At last they made their way past the post, albeit beaten by two to three lengths on the straight, but a la Rocky Balboa, going the distance is groundwork for becoming a champion.
Duly, within a couple of weeks they had all won a trial.
Now all eight are race winners.
“It’d be very uncommon I reckon (to have eight winners from one litter). Quite often you’ll see two or three out of the same litter that will do well… I look back and see if it was from a litter of eight or nine, I wonder what happened to the others,” Dennis said.
“They’re bread and butter dogs. There’s no champions there but they keep winning prize money – if they don’t they can’t afford to keep going.
“Quite often they’ll pay for the next litter to come through which these ones have done.”
For Bronwyn, who rears the pups inside the house, seeing so many succeed has a touch of magic about it.
“You’d say half or three quarters (of a litter) will get to the track, but they don’t win. You’ll have quite a few that won’t win,” she said.
“To have so many of them all get to the track, when we were told four of them wouldn’t make it, (is special).”
A flash of gold in a black litter, Coalville Tiger was born a standout.
It’s a trait he carried into his racing career in which he has stood a head and shoulders above his successful siblings.
Coalville Tiger has five wins and seven second placings, the best record among his siblings, and recently scored his finest city victory.
He won the Greyhound Racing Victoria VIC Bred Final at The Meadows, a race worth $10,000 to the winner, to cement himself as one of the Pulis’ most successful race dogs.
Coalville Tiger was also part of another highlight for the hobby trainers when he led a trifecta from the Pulis kennel ahead of siblings Backslapper and Locomotion at Warragul.
“That was very exciting,” Bronwyn said.
Graded against the best dogs, Coalville Tiger continues to impress.
He recently raced against a group one finalist and finished with head held high, running fourth and his best time at Traralgon in the process.
THE ninth dog of the litter, Maggie, never made it on the racetrack but has a feel-good story of her own.
Not cut out to compete, Maggie went through GAP and found a loving new home.
“She just didn’t break in well, she wasn’t going to do any good, so we had her adopted through the Greyhound Adoption Program,” Bronwyn said.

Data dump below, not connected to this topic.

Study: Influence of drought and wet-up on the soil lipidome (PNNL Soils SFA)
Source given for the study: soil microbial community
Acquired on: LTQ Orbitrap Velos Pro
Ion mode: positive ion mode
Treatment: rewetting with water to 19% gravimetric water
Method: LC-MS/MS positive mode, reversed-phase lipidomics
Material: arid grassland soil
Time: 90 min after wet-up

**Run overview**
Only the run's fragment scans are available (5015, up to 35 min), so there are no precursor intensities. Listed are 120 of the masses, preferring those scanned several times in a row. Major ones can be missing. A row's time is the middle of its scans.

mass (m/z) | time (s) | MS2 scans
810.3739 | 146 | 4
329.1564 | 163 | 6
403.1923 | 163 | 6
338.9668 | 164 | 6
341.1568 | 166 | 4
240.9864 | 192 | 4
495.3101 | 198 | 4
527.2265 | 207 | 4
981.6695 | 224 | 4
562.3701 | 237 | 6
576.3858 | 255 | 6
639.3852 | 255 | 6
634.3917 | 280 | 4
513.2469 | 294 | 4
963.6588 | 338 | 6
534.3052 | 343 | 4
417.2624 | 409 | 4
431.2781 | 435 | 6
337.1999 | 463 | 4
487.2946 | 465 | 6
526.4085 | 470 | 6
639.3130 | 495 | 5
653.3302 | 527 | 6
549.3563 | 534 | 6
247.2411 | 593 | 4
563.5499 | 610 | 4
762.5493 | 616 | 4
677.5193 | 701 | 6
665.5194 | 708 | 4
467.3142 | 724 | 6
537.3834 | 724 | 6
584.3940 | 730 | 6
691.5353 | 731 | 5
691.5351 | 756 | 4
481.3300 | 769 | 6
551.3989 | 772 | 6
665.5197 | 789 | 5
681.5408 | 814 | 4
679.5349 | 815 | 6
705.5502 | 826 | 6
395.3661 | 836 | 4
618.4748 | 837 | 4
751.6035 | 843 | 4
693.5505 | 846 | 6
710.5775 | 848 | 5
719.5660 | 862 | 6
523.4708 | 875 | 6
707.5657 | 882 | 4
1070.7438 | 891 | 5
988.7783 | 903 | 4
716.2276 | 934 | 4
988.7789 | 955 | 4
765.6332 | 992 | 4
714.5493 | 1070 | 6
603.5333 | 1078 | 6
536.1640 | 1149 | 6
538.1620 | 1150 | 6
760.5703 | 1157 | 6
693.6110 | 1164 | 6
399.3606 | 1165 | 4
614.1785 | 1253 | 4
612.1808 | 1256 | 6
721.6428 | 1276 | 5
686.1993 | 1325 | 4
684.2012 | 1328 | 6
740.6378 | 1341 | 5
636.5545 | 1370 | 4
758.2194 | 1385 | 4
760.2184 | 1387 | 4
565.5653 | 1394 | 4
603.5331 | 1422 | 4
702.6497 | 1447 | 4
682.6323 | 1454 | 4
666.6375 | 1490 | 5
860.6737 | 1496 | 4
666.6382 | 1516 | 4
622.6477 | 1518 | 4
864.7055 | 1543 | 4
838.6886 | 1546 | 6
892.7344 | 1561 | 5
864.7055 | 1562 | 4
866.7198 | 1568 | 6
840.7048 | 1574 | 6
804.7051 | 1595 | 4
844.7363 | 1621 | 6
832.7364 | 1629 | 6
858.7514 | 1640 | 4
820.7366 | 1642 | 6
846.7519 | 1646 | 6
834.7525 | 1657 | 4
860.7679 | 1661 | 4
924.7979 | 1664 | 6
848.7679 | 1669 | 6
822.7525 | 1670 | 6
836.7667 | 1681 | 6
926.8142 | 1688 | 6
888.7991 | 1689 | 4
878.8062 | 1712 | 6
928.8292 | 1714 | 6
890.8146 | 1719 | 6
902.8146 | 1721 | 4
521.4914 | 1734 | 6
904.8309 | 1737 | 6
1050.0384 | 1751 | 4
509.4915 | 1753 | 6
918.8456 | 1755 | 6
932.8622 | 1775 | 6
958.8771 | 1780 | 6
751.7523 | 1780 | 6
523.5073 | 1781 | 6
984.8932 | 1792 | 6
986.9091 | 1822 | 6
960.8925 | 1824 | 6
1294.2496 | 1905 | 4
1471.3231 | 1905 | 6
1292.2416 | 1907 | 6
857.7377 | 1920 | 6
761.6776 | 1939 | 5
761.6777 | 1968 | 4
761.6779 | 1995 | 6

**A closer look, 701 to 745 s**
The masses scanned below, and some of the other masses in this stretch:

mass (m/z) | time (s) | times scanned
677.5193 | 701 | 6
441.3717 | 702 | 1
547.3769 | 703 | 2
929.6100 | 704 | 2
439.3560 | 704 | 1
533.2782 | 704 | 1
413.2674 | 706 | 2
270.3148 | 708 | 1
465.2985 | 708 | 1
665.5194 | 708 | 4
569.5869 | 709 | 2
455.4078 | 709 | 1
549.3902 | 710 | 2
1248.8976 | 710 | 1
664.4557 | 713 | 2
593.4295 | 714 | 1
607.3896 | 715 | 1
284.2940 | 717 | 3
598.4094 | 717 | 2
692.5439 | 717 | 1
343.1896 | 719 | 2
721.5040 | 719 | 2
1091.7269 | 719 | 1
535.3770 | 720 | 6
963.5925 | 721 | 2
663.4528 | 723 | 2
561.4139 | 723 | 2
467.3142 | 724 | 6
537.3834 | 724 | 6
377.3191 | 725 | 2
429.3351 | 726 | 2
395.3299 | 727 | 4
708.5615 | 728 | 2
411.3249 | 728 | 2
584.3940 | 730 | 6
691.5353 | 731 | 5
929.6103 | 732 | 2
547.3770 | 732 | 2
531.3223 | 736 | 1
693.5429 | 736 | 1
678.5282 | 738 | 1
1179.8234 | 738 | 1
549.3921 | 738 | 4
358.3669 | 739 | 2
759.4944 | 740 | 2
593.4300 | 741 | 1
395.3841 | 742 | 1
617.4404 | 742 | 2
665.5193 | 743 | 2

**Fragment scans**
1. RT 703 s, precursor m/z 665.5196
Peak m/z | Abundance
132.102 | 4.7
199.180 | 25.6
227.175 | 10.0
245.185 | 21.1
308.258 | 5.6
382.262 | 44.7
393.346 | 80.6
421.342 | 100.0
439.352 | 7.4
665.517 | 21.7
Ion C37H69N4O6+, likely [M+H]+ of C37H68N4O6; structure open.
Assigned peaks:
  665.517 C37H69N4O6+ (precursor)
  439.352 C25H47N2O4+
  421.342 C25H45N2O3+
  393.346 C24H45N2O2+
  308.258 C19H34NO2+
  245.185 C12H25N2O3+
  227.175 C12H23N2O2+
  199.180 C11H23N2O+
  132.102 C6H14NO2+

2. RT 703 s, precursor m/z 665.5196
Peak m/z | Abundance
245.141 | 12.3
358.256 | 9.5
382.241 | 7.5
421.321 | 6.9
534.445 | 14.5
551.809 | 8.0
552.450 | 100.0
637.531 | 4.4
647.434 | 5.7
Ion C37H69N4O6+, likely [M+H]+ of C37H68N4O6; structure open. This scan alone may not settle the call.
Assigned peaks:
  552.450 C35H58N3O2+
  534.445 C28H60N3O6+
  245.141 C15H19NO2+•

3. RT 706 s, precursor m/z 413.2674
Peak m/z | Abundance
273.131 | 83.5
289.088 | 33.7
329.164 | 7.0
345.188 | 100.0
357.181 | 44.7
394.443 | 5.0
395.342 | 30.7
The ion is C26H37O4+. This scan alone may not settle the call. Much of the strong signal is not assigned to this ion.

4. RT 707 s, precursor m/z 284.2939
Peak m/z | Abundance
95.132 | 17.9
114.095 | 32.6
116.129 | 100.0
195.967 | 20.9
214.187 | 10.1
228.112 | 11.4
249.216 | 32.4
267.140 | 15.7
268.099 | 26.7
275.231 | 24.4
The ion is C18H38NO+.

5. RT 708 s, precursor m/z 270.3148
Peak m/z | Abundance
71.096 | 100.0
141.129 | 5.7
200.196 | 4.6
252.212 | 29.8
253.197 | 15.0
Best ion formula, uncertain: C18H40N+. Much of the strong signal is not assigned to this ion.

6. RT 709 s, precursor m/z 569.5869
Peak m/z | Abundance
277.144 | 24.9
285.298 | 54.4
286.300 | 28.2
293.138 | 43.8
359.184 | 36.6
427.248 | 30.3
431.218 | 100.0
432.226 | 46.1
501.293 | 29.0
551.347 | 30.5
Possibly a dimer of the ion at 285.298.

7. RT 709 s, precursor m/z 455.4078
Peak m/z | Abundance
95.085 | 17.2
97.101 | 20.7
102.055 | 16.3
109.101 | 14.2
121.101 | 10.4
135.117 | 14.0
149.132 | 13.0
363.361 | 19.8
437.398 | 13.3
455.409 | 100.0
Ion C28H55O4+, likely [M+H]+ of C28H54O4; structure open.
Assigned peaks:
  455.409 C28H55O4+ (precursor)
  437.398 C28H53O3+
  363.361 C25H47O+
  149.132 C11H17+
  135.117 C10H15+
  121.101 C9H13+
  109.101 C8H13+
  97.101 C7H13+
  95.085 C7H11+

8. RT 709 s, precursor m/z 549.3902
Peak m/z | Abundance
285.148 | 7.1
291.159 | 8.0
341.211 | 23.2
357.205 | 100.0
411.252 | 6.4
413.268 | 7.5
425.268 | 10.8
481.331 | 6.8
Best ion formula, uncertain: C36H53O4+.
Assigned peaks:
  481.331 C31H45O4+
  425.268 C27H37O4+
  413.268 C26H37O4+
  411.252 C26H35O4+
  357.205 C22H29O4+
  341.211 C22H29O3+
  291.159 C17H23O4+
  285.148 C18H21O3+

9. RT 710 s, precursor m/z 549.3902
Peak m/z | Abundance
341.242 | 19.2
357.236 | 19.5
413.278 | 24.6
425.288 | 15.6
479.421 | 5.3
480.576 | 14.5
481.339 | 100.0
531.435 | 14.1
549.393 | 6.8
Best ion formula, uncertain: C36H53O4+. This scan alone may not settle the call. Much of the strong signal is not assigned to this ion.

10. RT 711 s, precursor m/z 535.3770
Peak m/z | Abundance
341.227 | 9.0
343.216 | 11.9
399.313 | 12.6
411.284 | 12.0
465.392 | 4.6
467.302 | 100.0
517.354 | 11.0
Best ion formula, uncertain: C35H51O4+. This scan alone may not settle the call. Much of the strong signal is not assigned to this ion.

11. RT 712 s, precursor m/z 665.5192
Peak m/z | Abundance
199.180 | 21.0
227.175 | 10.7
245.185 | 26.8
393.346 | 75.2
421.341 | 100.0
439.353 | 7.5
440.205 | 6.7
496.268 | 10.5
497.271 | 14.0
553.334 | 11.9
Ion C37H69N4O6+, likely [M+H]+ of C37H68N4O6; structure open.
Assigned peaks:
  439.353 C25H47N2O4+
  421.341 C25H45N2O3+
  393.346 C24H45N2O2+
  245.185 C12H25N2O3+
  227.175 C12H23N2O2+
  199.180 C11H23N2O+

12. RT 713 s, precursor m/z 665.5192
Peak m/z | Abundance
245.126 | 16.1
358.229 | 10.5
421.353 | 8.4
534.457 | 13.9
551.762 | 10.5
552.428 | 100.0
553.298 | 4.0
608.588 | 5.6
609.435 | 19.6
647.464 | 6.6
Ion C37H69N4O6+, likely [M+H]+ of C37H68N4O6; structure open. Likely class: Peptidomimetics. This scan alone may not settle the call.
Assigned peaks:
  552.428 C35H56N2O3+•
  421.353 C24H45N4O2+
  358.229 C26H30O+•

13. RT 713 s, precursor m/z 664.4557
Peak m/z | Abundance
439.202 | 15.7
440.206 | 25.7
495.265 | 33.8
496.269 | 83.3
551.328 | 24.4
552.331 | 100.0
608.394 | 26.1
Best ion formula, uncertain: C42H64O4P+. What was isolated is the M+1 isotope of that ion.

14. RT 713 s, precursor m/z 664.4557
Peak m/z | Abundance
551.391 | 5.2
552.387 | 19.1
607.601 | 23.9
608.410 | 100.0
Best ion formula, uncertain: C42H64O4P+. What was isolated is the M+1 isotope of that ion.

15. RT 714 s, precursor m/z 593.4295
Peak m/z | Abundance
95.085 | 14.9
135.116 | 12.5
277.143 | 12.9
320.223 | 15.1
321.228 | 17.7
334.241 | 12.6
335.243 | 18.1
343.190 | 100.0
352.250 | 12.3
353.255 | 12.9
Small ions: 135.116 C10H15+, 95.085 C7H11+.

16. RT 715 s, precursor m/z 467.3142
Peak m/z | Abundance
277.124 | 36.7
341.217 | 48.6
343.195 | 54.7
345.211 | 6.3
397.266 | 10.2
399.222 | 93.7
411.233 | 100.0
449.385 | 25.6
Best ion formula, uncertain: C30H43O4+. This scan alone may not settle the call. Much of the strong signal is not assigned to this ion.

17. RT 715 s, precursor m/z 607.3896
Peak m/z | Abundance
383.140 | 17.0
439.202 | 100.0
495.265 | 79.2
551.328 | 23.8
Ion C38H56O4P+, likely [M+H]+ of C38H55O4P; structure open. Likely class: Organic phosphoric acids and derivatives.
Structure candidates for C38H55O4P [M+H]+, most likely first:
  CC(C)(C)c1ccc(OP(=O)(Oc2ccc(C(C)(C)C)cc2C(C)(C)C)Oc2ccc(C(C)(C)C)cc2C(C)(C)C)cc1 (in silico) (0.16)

While Maggie had a smooth transition into domestic life the same isn’t true of every dog that enters the program.
“All our dogs go through the adoption program. We put them all into GAP… we had one that failed twice,” Bronwyn said.
The dog in question was too excitable around other canines and struggled to find a family as a result.
Determined to ensure all their dogs make it somewhere in the world, Bronwyn puts in the work to make them adoptable.
“We brought him home and I took him to dog obedience and I’ve also got a friend who fosters – she would have him for a while then I sent him back (to GAP) a second time and he failed again,” Bronwyn said.
“We kept working on him then sent him to the Greyhound Safety Net – another adoption program – and they found a home for him.
“He now lives in Albury with a Jack Russell.”
As a dog lover with no prior experience in the racing industry, Bronwyn has had a soft spot for every greyhound she’s bred right from the start.
“When we started… I didn’t know much about greyhounds but I love dogs. I was happy to have the dogs and go along with it, but the welfare is really important,” she said.
“I whelp them in my craft room, Lady Grey is our pet dog, so they’re really important to us.
“I cry every time I take them to the GAP just to say goodbye, but I know they’re going to get a home.
“We’re also very responsible with the number of dogs we have – we don’t breed every cycle – we breed every 12 to 18 months to make sure we don’t have too many to look after properly.”
What makes a successful hobby trainer?
For Dennis it’s about doing the basics right.